thedigbyblog at gmail Dennis: satniteflix at gmail Gaius: publius.gaius at gmail Tom: tpostsully at gmail
Spocko:Spockosbrain at gmail
David: isnospoon at gmail tristero: Richardein at me.com
George W. Bush is so desperate to get his embarrassed base out to vote that he's appearing with extremist talk show pig Rush Limbaugh tomorrow.
That honor and dignity schtick is now so dead it stinks --- they aren't even pretending anymore. He is sullying the presidency worse than a million adulterous blojobs could ever do. Just days ago that gelatinous blowhard cruelly derided a man with Parkinson's Disease for lowlife political purposes. And now the President of the United States is going to validate his malevolent cultural poison by appearing on his show.
Say your final good-byes to that silly Hughesian alliterative construct, "compassionate conservatism." George W. Bush and his porcine hatchet-man are going to be smothering the last remaining vestige of it tomorrow as they wallow around together in the fetid shit pile known as the Rush Limbaugh Show.
It sure makes you proud to be an American, doesn't it?
According to the NY Times some Republicans have a whole new approach to Iraq:
President Bush isn’t getting our frustrations — it’s time to be decisive, beat the terrorists,” Mike McGavick, the Republican candidate for Senate in Washington, said in an advertisement that began running this week. “Partition the country if we have to and get our troops home in victory.”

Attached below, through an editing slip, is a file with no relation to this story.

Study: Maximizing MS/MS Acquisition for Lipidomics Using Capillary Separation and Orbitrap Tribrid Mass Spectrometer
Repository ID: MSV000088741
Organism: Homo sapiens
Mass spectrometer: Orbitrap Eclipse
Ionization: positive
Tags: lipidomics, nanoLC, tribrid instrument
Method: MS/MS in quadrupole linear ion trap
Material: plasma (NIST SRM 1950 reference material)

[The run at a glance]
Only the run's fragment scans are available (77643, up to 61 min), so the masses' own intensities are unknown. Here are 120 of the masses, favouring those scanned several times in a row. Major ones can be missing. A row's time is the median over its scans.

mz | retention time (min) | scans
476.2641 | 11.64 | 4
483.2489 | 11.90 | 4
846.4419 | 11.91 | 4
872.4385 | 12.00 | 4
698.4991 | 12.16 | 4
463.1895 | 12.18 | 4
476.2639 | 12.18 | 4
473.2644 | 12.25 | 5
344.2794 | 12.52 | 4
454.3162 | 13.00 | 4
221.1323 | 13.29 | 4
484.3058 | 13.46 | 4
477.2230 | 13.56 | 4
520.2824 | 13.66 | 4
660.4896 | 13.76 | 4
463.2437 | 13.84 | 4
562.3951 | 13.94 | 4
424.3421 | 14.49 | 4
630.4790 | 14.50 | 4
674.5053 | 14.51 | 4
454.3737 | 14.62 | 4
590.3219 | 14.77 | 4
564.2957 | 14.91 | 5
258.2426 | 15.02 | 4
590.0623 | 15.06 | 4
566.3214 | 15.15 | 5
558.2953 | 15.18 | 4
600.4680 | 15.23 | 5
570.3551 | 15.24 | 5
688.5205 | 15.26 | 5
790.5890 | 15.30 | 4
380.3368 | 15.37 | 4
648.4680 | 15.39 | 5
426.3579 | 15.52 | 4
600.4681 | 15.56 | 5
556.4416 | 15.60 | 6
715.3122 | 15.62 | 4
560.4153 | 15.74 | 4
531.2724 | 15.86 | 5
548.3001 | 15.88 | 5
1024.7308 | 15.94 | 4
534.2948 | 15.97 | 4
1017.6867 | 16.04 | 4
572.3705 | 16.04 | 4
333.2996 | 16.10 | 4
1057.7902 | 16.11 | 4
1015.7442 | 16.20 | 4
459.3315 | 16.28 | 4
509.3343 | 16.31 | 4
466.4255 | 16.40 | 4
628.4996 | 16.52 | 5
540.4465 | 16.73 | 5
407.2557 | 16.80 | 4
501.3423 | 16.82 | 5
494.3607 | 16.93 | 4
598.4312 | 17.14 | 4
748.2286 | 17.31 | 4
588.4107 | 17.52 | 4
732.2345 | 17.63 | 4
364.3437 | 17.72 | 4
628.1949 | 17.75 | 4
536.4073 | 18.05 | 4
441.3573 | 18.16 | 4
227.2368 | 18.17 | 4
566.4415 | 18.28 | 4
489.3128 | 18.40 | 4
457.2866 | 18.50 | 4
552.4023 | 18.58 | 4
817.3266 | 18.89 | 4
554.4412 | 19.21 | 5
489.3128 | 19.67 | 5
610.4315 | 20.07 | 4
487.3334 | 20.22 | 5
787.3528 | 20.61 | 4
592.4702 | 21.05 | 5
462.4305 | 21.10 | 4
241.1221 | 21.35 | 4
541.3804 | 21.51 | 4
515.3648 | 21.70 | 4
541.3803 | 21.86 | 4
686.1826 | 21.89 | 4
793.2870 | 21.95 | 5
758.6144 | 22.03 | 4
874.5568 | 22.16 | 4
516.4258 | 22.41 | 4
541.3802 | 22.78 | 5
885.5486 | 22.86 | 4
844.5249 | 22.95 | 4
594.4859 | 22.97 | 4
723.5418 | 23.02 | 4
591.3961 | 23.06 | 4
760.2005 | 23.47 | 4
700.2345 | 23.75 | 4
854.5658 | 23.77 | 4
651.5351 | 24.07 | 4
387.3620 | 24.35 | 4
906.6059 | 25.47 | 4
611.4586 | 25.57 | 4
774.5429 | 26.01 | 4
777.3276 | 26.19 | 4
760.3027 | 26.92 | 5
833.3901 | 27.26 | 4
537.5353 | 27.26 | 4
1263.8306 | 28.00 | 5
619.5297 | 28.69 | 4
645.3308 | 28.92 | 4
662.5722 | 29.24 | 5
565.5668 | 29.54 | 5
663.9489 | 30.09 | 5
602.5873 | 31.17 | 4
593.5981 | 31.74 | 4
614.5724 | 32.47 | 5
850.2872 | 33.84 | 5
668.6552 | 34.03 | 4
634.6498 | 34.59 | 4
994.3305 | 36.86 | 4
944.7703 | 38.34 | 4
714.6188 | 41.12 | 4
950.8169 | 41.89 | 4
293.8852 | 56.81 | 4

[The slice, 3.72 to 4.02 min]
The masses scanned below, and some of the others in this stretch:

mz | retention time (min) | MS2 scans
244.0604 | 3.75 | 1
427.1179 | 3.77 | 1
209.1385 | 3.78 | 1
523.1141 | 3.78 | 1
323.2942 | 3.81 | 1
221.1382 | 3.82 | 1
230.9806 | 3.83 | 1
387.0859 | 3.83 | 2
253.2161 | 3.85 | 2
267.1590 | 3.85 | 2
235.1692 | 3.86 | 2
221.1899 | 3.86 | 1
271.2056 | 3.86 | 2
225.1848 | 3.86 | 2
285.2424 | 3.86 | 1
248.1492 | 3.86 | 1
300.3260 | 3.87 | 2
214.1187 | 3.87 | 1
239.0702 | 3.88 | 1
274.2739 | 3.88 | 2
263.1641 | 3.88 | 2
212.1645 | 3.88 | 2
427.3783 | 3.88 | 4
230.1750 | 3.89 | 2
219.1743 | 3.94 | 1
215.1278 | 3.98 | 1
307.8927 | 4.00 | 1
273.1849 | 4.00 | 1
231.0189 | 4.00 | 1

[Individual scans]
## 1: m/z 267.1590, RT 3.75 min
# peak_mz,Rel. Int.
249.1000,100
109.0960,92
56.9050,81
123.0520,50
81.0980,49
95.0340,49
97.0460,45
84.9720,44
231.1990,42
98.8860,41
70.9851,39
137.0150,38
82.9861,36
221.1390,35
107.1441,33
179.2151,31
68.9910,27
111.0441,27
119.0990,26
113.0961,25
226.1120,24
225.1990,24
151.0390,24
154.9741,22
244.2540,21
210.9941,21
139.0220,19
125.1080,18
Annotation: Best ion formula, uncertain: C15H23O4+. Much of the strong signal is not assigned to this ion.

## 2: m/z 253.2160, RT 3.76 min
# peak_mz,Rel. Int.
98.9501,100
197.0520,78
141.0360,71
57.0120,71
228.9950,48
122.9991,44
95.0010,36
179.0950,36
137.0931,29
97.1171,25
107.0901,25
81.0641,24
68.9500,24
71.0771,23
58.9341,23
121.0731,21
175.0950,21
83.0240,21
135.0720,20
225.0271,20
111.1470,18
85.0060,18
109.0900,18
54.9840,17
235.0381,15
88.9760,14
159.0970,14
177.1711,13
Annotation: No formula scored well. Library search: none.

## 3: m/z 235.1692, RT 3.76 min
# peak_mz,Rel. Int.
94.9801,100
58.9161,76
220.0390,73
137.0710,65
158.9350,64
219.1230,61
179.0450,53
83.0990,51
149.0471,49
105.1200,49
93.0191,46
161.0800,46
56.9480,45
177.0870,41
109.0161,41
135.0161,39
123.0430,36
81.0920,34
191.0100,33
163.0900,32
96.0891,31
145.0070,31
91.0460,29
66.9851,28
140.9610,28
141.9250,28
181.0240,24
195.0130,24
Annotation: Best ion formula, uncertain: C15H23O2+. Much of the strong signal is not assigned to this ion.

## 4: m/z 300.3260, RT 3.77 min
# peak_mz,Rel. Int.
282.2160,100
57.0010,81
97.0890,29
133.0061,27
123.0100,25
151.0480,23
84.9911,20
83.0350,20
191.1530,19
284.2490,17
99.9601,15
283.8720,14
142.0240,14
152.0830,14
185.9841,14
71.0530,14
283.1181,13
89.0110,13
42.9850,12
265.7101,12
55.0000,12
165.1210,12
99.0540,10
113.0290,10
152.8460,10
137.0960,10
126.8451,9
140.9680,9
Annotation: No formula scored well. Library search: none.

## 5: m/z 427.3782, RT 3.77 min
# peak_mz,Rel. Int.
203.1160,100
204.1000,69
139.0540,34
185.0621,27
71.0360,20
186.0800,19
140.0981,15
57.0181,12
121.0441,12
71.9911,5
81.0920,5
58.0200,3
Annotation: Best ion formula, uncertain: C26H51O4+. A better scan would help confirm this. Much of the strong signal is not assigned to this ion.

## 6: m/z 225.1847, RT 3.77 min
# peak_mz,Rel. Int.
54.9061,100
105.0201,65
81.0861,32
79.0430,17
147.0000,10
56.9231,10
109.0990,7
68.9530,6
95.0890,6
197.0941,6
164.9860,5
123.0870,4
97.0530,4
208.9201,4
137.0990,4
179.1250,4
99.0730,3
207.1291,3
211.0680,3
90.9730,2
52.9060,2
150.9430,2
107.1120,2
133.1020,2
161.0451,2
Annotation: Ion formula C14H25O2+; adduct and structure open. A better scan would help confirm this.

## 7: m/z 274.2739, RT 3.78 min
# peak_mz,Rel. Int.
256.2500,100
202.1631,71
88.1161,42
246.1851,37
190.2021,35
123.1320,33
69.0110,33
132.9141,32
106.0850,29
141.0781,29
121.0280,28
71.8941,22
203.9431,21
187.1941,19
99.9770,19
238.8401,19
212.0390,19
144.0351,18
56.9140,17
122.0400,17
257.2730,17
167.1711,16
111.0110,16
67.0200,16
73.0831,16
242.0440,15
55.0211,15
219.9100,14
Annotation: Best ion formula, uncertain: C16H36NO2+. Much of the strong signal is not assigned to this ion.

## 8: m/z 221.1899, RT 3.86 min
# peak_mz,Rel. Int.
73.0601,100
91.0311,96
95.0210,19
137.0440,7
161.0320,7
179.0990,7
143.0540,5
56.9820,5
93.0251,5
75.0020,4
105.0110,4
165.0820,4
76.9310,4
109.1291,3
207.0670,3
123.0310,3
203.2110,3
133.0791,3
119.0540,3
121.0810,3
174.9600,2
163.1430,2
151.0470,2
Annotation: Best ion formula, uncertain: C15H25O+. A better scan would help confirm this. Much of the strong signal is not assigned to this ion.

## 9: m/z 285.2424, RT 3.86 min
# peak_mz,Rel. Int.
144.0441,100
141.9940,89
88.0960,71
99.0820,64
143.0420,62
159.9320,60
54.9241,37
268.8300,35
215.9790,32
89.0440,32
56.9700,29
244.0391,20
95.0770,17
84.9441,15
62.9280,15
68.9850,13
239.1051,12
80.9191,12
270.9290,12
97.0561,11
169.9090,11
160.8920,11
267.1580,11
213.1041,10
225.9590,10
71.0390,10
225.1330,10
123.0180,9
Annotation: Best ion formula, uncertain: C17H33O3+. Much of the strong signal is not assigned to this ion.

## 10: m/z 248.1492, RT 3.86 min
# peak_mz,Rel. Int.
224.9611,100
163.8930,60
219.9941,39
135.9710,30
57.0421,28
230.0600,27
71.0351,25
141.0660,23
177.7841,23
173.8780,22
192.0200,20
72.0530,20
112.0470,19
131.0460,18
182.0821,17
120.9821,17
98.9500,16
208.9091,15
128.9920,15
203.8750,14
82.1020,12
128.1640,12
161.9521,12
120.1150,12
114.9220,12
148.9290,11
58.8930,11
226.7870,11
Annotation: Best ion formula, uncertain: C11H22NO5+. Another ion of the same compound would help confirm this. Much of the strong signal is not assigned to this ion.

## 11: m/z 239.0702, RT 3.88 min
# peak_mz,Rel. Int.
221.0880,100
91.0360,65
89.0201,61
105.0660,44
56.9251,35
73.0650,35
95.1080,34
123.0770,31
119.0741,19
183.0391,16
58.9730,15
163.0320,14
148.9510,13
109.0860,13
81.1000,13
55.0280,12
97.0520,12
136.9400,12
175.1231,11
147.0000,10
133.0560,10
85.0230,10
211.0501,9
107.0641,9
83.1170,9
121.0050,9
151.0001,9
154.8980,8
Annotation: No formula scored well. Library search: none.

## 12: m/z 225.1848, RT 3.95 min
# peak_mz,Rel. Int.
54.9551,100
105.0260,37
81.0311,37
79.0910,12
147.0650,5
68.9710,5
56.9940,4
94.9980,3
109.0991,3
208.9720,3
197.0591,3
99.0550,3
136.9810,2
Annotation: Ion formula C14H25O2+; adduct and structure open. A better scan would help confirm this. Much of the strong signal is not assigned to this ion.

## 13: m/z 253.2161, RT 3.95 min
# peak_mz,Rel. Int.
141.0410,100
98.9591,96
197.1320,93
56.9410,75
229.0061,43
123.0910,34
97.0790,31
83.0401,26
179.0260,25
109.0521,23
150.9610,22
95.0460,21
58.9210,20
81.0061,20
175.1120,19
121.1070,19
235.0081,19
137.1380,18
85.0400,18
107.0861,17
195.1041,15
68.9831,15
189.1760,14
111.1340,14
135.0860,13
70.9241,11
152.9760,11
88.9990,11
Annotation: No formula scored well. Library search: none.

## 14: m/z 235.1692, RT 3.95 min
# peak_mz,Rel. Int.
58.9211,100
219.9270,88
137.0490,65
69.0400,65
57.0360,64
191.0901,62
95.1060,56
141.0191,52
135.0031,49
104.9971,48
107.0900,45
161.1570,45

Good thinking. We need to beat those damned terrorists, partition the country whether the Iraqis like it or not, win and come on home. Why hasn't anyone thought of this before? Let's roll!
Update: I'm reminded by commenter Straight Talk express that there is another even more sophisticated GOP plan out there, proposed by presumptive GOP presidential candidate St. John McCain:
"one of the things I would do if I were president would be to sit the shiites and the sunnis down and say, 'stop the bullshit.'"
FUND: John Kerry is the titular head of the Democratic Party. And, clearly, in 2004, his position on Iraq was completely muddled.
And I think the problem is, this distracts from the Democratic message, and it makes people ask: All right, the Republicans are leading an unpopular war. But what is the Democratic plan to get the troops home?
And it is unclear. Nancy Pelosi wants to end the war. The only way to end the war, realistically, if the president doesn't want to, is to cut funding. This leaves this ambiguous.
WATERS: That's -- that's absolutely ridiculous.
As a matter of fact, the Out of Iraq Caucus that I have to organize have been working for over a year to try and get all of the members of Congress to have enough courage to pressure the president into correcting his wrong. He started this war.